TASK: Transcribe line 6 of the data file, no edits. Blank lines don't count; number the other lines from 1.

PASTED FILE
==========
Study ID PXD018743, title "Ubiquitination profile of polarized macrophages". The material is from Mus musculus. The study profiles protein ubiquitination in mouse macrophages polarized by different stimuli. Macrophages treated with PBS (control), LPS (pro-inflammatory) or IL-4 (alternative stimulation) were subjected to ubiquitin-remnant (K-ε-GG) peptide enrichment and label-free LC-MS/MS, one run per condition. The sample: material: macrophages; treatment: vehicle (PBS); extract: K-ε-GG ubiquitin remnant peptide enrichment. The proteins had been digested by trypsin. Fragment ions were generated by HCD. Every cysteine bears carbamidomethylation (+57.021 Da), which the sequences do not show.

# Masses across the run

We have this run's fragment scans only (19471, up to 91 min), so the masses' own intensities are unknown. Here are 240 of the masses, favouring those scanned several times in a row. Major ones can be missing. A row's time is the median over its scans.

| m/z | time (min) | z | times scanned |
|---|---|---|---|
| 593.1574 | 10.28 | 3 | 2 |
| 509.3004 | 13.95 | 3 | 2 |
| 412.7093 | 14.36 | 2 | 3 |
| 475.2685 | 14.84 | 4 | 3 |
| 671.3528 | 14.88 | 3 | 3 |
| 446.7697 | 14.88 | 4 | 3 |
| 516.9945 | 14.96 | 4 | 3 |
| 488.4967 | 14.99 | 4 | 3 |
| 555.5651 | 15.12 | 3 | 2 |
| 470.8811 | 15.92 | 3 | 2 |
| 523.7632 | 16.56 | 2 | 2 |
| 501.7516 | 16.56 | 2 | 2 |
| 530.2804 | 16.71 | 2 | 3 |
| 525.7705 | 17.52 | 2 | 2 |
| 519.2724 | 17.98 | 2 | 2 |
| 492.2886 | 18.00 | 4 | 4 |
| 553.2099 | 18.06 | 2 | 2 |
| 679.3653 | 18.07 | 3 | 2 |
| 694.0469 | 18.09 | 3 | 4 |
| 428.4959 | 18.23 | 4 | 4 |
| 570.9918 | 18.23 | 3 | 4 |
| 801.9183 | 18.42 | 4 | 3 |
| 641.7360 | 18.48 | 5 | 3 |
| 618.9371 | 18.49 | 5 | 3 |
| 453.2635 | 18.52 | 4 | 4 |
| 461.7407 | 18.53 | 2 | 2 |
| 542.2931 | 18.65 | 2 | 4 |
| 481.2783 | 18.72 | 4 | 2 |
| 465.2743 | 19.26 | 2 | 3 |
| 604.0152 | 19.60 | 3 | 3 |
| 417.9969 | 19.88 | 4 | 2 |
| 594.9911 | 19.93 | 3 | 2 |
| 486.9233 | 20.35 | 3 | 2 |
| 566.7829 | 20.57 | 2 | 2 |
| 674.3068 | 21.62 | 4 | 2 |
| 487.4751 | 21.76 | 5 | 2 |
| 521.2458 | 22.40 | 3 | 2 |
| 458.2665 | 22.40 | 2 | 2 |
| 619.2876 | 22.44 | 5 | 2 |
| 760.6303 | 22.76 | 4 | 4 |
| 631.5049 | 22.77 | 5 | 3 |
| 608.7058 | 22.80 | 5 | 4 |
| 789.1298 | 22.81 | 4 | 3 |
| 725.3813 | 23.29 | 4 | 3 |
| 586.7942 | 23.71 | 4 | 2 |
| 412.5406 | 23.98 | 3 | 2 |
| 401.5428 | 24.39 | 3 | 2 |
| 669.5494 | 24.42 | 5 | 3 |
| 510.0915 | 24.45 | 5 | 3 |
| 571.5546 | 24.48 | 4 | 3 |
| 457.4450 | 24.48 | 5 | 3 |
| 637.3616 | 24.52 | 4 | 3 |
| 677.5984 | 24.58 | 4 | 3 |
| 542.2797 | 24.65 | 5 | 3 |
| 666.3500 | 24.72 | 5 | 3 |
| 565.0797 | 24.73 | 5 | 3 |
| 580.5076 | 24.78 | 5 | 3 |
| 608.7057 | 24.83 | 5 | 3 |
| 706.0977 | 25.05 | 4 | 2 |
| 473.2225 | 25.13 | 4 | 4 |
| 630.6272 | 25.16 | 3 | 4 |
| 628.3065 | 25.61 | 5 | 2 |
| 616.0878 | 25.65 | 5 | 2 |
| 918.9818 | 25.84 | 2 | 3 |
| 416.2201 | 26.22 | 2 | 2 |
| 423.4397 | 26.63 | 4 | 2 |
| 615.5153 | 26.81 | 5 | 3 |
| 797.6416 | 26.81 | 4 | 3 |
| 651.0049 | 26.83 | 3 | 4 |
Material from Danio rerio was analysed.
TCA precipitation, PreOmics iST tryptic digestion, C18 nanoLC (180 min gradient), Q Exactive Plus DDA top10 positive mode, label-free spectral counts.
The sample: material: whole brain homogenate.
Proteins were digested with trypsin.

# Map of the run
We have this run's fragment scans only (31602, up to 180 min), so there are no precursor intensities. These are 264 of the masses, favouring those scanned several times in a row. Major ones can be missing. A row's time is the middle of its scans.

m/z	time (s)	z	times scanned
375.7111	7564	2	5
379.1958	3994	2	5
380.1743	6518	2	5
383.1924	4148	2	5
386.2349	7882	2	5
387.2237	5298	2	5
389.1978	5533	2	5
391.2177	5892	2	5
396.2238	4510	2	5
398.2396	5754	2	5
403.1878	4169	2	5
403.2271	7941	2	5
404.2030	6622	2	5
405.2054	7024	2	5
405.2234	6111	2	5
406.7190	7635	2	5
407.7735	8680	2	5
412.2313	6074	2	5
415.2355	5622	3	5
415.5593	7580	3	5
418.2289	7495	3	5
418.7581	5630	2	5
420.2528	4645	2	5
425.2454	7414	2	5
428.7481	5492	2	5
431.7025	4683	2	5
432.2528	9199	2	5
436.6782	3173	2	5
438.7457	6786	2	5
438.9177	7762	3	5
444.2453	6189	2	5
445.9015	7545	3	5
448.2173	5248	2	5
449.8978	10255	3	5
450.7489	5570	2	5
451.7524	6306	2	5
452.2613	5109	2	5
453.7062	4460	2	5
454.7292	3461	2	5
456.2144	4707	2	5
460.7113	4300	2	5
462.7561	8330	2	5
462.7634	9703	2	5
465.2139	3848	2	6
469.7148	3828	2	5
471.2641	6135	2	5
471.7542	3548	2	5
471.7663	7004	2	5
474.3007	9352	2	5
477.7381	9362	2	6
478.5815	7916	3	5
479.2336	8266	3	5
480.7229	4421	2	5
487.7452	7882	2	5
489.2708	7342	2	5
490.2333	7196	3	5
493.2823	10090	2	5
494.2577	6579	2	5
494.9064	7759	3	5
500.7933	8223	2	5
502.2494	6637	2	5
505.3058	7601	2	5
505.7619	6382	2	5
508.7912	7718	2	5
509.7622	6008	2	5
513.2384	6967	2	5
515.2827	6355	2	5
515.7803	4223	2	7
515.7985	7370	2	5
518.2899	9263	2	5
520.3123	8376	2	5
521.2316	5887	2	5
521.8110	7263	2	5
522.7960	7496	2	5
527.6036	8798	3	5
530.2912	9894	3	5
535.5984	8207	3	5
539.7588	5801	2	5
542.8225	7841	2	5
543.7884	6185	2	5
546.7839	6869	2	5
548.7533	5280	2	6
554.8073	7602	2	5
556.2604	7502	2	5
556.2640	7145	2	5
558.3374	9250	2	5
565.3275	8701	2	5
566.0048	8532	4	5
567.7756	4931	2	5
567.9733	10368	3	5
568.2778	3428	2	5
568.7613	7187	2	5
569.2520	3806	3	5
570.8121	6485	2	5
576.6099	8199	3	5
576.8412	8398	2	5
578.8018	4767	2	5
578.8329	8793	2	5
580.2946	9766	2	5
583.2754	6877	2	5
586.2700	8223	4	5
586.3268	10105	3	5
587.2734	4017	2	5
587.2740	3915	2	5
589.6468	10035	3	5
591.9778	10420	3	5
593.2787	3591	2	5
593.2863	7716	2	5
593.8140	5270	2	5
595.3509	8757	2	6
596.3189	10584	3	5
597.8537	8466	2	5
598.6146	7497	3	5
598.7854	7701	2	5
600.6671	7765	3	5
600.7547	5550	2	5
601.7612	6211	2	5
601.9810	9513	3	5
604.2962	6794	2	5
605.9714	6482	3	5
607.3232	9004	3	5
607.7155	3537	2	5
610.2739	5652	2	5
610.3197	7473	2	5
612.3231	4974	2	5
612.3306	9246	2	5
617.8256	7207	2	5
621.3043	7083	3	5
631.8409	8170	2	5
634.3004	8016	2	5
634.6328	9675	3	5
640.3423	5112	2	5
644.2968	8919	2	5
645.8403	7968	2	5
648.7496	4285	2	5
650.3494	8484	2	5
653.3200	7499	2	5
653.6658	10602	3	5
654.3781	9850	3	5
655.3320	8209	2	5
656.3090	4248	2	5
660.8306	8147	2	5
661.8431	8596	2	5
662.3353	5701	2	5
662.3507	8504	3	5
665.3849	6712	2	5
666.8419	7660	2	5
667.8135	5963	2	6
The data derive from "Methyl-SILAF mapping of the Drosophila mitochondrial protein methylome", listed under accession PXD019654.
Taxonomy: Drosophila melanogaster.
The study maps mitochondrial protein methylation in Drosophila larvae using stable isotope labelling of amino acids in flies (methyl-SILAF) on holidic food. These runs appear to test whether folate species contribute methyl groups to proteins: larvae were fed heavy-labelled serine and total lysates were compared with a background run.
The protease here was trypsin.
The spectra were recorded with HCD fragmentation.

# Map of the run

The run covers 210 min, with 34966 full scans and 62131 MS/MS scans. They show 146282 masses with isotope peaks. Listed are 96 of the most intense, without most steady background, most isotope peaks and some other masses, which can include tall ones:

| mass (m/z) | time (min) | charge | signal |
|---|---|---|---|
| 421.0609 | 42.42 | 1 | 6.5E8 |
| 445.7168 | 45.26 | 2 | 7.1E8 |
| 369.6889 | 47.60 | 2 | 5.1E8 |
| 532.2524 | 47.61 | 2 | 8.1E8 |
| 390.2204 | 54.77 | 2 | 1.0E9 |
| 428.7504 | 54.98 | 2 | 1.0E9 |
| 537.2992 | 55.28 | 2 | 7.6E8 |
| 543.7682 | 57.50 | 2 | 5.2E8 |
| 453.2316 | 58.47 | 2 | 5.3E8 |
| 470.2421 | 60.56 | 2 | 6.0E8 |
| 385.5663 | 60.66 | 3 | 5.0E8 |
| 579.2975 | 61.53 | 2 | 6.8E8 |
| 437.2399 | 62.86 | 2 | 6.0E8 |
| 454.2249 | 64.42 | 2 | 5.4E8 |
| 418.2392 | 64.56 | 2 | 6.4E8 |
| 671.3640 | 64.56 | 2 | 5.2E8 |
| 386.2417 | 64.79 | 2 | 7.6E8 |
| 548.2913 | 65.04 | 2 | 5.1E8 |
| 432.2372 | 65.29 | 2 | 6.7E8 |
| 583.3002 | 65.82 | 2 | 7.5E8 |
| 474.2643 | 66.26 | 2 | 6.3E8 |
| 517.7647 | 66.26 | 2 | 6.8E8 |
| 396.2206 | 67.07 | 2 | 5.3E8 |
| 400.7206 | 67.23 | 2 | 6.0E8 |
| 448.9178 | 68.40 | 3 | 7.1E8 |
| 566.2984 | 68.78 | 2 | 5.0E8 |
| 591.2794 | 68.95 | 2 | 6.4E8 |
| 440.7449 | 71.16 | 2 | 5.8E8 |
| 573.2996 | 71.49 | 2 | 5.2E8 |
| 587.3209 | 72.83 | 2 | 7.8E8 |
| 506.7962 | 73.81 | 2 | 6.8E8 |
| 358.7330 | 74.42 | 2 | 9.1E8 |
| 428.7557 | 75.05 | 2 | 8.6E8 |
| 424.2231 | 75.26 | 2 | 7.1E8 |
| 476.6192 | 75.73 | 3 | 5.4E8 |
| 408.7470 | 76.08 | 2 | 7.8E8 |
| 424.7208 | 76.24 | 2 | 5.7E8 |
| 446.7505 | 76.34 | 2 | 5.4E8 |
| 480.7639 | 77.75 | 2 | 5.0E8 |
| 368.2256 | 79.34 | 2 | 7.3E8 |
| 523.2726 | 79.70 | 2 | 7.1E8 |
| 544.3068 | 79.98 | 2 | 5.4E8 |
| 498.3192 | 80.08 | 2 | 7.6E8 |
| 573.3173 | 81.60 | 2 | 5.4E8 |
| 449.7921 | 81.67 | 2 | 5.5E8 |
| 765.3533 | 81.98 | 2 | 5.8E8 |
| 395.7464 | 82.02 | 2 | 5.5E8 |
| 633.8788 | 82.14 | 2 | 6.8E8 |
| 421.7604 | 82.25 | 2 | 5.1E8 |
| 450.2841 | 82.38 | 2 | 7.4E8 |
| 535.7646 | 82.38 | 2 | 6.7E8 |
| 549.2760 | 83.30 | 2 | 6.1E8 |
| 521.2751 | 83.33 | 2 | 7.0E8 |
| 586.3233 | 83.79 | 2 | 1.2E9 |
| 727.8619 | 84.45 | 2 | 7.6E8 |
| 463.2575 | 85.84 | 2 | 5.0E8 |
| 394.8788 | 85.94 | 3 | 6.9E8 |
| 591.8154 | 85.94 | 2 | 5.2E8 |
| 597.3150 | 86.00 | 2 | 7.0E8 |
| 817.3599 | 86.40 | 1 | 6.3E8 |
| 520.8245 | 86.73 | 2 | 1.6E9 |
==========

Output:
| 593.1574 | 10.28 | 3 | 2 |